Famous Photographers Pose With Their Most Iconic Images by Tim Mantoani


Published on

Published in: Art & Photos, News & Politics
No Downloads
Total views
On SlideShare
From Embeds
Number of Embeds
Embeds 0
No embeds

No notes for slide

Famous Photographers Pose With Their Most Iconic Images by Tim Mantoani

  1. 1. Famous Photographers With Their Most Iconic Images By Tim Mantoani HAND PLAY 1
  2. 2. Steve McCurry with his 1984 Kodachrome of a young refugee from Afghanistan in Pakistan. Photo: Tim Mantoani. Steve McCurry holds his 1984 photo of a young woman from Peshawar, Pakistan. “I looked for this girl for 17 years and finally found her in 2002. Her name is Sharbat Gula.” 2
  3. 3. Herman Leonard McCadden Space, Hollywood(November 28, 2007) It was early 1948 at the Royal Roost in New York. An afternoon rehearsal game me a unique opportunity to photograph many giants of jazz with my trusty 4x5 Speed Graphic. What a great career! To do what you love and be entertained at the same time! 3
  4. 4. Barbara Bordnick New York(July 31, 2007) In 1977 I was commissioned by Polaroid to create a project to introduce large format Polacolor. I chose to do a calendar of great women in jazz called, “ A Song I Can See” using 8x10 Polacolor. This photograph is of Helen Humes, jazz vocalist, photographed in my studio in NYC, who was on the cover of the calendar 4
  5. 5. Carl Fischer Broadway(May 24, 2007) Muhammad Ali, New York, 1967 5
  6. 6. David Doubilet New York(August 21, 2008) Circle of Barracuda, New Ireland, Papua New Guinea. The school of chevron barracudas circled the diver three times and pow they were gone into a dark afternoon sea. The oceans of the world have no straight lines; geometry like a perfect circle is a rare thing, but these barracudas will do this as a defense. 70% of our planet is an ocean. It is a place of infinite hidden beauty. It is a place where light behaves in a very different manner. Global warming/ climate change is about water. Coral reefs where I have spent most of my life are very threatened now— not just from rising temperatures but from the change in ocean chemistry = This is a world where my partner Jennifer Hayes and I go into. It is most of our planet. A world without corners that may be gone by the end of the century. 6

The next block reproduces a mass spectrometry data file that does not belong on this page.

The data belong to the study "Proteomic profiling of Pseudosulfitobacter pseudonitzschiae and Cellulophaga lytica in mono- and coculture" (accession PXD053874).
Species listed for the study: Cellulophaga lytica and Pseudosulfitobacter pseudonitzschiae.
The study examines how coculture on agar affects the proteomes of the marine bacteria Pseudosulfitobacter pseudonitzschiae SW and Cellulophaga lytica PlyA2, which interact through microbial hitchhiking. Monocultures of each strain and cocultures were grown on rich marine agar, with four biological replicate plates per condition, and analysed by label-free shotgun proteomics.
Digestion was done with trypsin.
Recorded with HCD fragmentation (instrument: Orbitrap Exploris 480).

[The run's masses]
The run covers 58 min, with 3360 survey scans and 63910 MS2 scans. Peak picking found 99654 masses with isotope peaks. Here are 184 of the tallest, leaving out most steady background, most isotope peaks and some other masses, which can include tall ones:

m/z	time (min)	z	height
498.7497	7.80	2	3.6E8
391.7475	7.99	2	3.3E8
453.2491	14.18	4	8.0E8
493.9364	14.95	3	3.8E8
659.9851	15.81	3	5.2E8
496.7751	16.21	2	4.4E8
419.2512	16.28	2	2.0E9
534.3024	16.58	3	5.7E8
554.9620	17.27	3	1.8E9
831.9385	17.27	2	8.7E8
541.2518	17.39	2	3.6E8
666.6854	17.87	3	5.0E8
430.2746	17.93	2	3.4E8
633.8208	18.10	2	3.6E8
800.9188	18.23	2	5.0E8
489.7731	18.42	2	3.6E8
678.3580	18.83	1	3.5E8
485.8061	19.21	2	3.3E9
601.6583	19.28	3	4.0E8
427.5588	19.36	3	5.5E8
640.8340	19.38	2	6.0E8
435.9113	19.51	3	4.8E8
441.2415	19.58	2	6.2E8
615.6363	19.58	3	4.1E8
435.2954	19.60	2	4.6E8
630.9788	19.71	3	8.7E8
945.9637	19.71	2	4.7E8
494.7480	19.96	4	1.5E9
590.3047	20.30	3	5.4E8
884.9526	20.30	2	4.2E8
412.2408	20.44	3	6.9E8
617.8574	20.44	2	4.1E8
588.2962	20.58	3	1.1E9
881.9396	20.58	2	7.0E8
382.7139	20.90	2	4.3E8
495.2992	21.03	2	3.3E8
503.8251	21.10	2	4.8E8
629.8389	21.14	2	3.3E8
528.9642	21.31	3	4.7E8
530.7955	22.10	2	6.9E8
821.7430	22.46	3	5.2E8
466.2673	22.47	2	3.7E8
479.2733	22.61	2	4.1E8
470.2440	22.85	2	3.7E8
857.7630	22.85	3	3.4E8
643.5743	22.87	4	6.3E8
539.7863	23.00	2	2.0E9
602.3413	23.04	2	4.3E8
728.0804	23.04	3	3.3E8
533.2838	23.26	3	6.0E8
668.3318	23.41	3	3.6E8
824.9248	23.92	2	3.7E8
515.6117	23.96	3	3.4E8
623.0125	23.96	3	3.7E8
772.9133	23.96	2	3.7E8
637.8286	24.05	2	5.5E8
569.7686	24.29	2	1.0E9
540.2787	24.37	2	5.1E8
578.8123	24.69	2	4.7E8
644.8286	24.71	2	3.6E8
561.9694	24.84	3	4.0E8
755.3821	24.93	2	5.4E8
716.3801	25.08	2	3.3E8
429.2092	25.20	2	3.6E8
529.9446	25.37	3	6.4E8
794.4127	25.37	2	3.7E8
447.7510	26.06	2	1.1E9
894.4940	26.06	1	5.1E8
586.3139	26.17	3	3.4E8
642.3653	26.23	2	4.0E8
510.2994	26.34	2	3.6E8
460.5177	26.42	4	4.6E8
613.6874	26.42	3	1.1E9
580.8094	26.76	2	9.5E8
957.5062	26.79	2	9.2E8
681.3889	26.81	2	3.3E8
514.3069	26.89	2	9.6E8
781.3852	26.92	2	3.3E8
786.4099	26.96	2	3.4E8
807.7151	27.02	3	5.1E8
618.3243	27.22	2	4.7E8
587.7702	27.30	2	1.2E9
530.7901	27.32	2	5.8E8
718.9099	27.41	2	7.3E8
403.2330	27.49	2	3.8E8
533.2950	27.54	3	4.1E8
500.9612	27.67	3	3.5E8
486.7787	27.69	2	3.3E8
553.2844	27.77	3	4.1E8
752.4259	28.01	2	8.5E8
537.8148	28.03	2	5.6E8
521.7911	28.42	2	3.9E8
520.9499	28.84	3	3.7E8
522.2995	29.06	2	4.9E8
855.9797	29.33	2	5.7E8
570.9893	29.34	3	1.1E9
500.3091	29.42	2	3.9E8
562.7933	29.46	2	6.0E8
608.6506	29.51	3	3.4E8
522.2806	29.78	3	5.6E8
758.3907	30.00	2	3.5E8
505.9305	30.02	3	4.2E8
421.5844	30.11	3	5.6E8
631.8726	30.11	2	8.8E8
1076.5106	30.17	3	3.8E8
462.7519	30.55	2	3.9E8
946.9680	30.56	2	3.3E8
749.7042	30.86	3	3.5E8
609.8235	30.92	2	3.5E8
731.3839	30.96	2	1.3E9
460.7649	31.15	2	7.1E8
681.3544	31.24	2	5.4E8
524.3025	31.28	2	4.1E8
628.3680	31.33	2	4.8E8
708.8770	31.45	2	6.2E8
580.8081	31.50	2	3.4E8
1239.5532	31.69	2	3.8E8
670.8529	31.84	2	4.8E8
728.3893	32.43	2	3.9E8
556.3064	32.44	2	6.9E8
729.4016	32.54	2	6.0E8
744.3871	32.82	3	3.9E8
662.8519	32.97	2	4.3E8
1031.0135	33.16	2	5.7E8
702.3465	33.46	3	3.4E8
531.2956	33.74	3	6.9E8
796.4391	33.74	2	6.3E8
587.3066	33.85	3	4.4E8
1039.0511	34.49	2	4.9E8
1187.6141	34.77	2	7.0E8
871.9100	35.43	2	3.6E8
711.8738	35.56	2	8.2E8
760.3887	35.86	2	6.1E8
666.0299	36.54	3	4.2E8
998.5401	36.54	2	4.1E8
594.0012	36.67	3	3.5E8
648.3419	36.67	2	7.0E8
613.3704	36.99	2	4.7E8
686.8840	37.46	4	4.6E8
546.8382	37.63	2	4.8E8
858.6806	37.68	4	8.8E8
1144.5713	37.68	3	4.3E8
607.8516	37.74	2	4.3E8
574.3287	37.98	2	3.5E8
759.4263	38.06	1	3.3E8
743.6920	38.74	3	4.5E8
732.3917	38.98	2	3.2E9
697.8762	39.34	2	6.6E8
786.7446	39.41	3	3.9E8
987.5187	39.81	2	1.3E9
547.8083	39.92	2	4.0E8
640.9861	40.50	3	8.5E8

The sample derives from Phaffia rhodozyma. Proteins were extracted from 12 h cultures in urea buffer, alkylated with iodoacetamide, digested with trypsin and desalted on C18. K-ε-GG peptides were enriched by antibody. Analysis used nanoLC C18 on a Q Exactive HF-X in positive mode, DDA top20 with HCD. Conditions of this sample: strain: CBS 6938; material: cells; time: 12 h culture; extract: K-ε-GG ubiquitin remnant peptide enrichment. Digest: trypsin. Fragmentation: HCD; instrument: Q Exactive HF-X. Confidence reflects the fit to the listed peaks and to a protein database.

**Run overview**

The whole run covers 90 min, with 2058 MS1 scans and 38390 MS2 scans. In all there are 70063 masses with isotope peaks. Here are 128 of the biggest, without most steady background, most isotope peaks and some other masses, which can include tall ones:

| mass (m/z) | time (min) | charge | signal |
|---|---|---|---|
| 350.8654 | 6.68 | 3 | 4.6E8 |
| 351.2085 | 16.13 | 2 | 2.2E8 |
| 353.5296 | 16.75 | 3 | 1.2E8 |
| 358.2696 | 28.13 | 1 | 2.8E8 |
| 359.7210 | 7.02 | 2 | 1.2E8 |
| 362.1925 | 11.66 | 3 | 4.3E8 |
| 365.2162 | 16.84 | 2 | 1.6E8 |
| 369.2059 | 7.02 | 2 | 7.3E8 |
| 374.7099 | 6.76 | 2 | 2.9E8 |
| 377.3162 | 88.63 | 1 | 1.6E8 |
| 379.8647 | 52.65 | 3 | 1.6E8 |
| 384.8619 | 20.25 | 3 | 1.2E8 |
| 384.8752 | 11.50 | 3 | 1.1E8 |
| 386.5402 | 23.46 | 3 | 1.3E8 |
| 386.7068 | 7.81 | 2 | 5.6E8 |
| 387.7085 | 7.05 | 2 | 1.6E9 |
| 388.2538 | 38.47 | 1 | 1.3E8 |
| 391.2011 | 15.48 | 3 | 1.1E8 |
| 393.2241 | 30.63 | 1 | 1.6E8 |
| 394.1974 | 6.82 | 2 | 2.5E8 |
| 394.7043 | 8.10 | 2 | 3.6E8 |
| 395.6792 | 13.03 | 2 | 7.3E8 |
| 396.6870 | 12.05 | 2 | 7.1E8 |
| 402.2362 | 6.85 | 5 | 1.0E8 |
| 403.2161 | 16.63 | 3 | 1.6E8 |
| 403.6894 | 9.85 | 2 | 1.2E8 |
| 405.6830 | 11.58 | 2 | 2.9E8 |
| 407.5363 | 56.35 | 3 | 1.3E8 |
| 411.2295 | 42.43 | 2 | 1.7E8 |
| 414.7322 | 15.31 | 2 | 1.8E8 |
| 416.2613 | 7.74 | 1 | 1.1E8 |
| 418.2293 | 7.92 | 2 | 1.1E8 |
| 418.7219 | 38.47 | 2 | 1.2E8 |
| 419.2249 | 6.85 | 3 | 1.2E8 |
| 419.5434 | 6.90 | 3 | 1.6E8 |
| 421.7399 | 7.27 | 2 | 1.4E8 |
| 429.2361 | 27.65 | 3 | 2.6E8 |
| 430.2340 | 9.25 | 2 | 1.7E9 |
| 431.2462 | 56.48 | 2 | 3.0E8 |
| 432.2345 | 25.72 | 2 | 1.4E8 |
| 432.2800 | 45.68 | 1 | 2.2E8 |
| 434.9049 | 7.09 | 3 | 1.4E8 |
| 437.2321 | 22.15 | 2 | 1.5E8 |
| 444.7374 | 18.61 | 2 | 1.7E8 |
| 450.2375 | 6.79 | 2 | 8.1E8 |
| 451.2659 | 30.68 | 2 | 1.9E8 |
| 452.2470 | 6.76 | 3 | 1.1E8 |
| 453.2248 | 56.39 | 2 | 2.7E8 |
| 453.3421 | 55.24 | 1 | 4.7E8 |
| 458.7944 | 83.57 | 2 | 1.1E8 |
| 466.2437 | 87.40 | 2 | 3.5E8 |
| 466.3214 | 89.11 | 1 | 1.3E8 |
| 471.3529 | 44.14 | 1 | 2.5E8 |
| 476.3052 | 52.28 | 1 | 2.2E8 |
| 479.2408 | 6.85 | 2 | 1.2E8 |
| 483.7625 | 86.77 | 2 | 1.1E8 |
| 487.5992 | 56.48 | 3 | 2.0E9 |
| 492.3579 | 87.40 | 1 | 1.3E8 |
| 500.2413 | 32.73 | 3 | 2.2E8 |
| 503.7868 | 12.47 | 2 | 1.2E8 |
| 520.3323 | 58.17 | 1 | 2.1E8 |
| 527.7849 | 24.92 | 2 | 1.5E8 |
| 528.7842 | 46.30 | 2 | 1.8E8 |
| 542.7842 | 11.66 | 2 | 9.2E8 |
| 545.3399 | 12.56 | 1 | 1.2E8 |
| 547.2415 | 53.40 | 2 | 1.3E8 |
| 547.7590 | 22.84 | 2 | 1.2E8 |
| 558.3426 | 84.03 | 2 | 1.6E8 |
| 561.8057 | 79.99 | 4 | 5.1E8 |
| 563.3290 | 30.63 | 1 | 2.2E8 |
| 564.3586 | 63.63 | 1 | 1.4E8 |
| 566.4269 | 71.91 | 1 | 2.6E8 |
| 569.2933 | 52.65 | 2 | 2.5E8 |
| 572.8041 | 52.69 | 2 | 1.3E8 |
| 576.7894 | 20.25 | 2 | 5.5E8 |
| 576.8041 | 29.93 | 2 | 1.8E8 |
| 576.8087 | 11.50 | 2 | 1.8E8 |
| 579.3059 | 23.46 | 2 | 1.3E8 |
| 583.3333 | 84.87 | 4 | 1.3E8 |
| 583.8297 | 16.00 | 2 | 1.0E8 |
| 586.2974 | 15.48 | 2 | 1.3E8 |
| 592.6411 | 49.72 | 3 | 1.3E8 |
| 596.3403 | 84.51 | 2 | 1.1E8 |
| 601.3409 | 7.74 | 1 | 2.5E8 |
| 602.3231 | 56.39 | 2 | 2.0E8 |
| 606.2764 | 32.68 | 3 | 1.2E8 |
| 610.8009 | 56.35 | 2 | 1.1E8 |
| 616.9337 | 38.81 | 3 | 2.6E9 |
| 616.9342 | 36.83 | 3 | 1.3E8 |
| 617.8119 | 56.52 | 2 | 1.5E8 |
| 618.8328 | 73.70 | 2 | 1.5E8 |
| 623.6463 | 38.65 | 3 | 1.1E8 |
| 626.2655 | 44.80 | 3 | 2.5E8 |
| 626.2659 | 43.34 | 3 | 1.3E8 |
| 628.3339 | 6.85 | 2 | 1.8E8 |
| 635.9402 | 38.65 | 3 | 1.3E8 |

7. 7. Karen Kuehn San Diego(January 2, 2009) Cats Story shot for National Geographic. The director Thomas Kennedy asked me to shoot an entire story about “Cats”. He did not want it to be typical! So problem solving this assignment was good fun. The Russian Blue Cat and Ballerina legs was inspired by George Balanchine – he used the idea of cats landing – always on their toes to teach his dancers. ’93 7
  8. 8. Douglas Kirkland San Diego(November 11, 2007) This is from my Evening with Marilyn. 8
  9. 9. Elliott Erwitt NY(June 4, 2008) The picture I am holding was snapped in 1974 just across the street from my apartment in New York’s Central Park. It has been 38 years since that event and sadly I have lost track of the participants. 9
  10. 10. Jeff Widener Mantoani Studio, San Diego (November 2, 2007) Beijing 1989 10
  11. 11. Jim Marshall Leftspace Studio, San Francisco (December 27, 2006) Signed February 28, 2007 Taken at San Quentin Prison - Sound Check 1969 11
  12. 12. Julius Shulman Shulman Studio, Los Angeles (November 28, 2007) My portrait: a photographer’s responsibility to capture “my essence”! A pleasing reward to respond to my personal procedure – I am called by my good friend, Benedikt Taschen: “One Shot Shulman”’ this “scene” was also a one shot endeavor! Julius Shulman 11/2007 12
  13. 13. Mary Ellen Mark NY(June 3, 2008) I am holding my photograph of Ram Prakash Singh with his beloved elephant Shyama – taken in 1990 . Ram Prakash Singh was the ringmaster of the “The Great Golden Circus” – The photograph was done in Ahmedabad India – This was part of my Indian Circus Project – I love India and I love the circus so photographing eighteen circuses all around India was an incredible experience – Unfortunately Shyama died a few months after this photograph was taken – supposedly he succumbed to a poisoned chapatti – Ram Prakash Singh was heartbroken – me also – Mary Ellen Mark – June 3, 2008 13
  14. 14. Lyle Owerko with his photograph of the World Trade Center on 9/11. Photo : Tim Mantoani. Lyle Owerko: “No one knew such a beautiful warm day would serve as the backdrop to one of the most painful and confusing events to the heart of mankind. This picture is one small part of such a huge event that ties the threads of thousands of stories and millions of people together. Written words will never convey the whole scope of the event, nor even summarize the sounds, the smells or even the voices that are frozen in my memory bank from that day. I did the best job I could in photographing 9/11 so that future generations would have an idea of the scope of what happened, to have the evidence of how innocence can so easily be snatched away in a razor’s edged moment of time. My hope is that in time the wounds and pain will heal and that wisdom and peace will prevail among the darkness of this event, so that humanity can move forward into a time of grace and understanding.” 14
  15. 15. Mark Seliger with his portrait of Kurt Cobain for Rolling Stone. Photo: Tim Mantoani. Mark Seliger: “Originally an inside opener for Rolling Stone cover story of Nirvana in conjunction with the release of In Utero, my first Polaroid (with Negative) was by far the most emotional and revealing of his spirit. Two months later Kurt died from a self-inflicted gunshot wound to his head. This photograph became the memorial RS cover.” 15
  16. 16. Neil Leifer and his photograph of Ali vs. Liston, May 25, 1965. Photo: Tim Mantoani. 16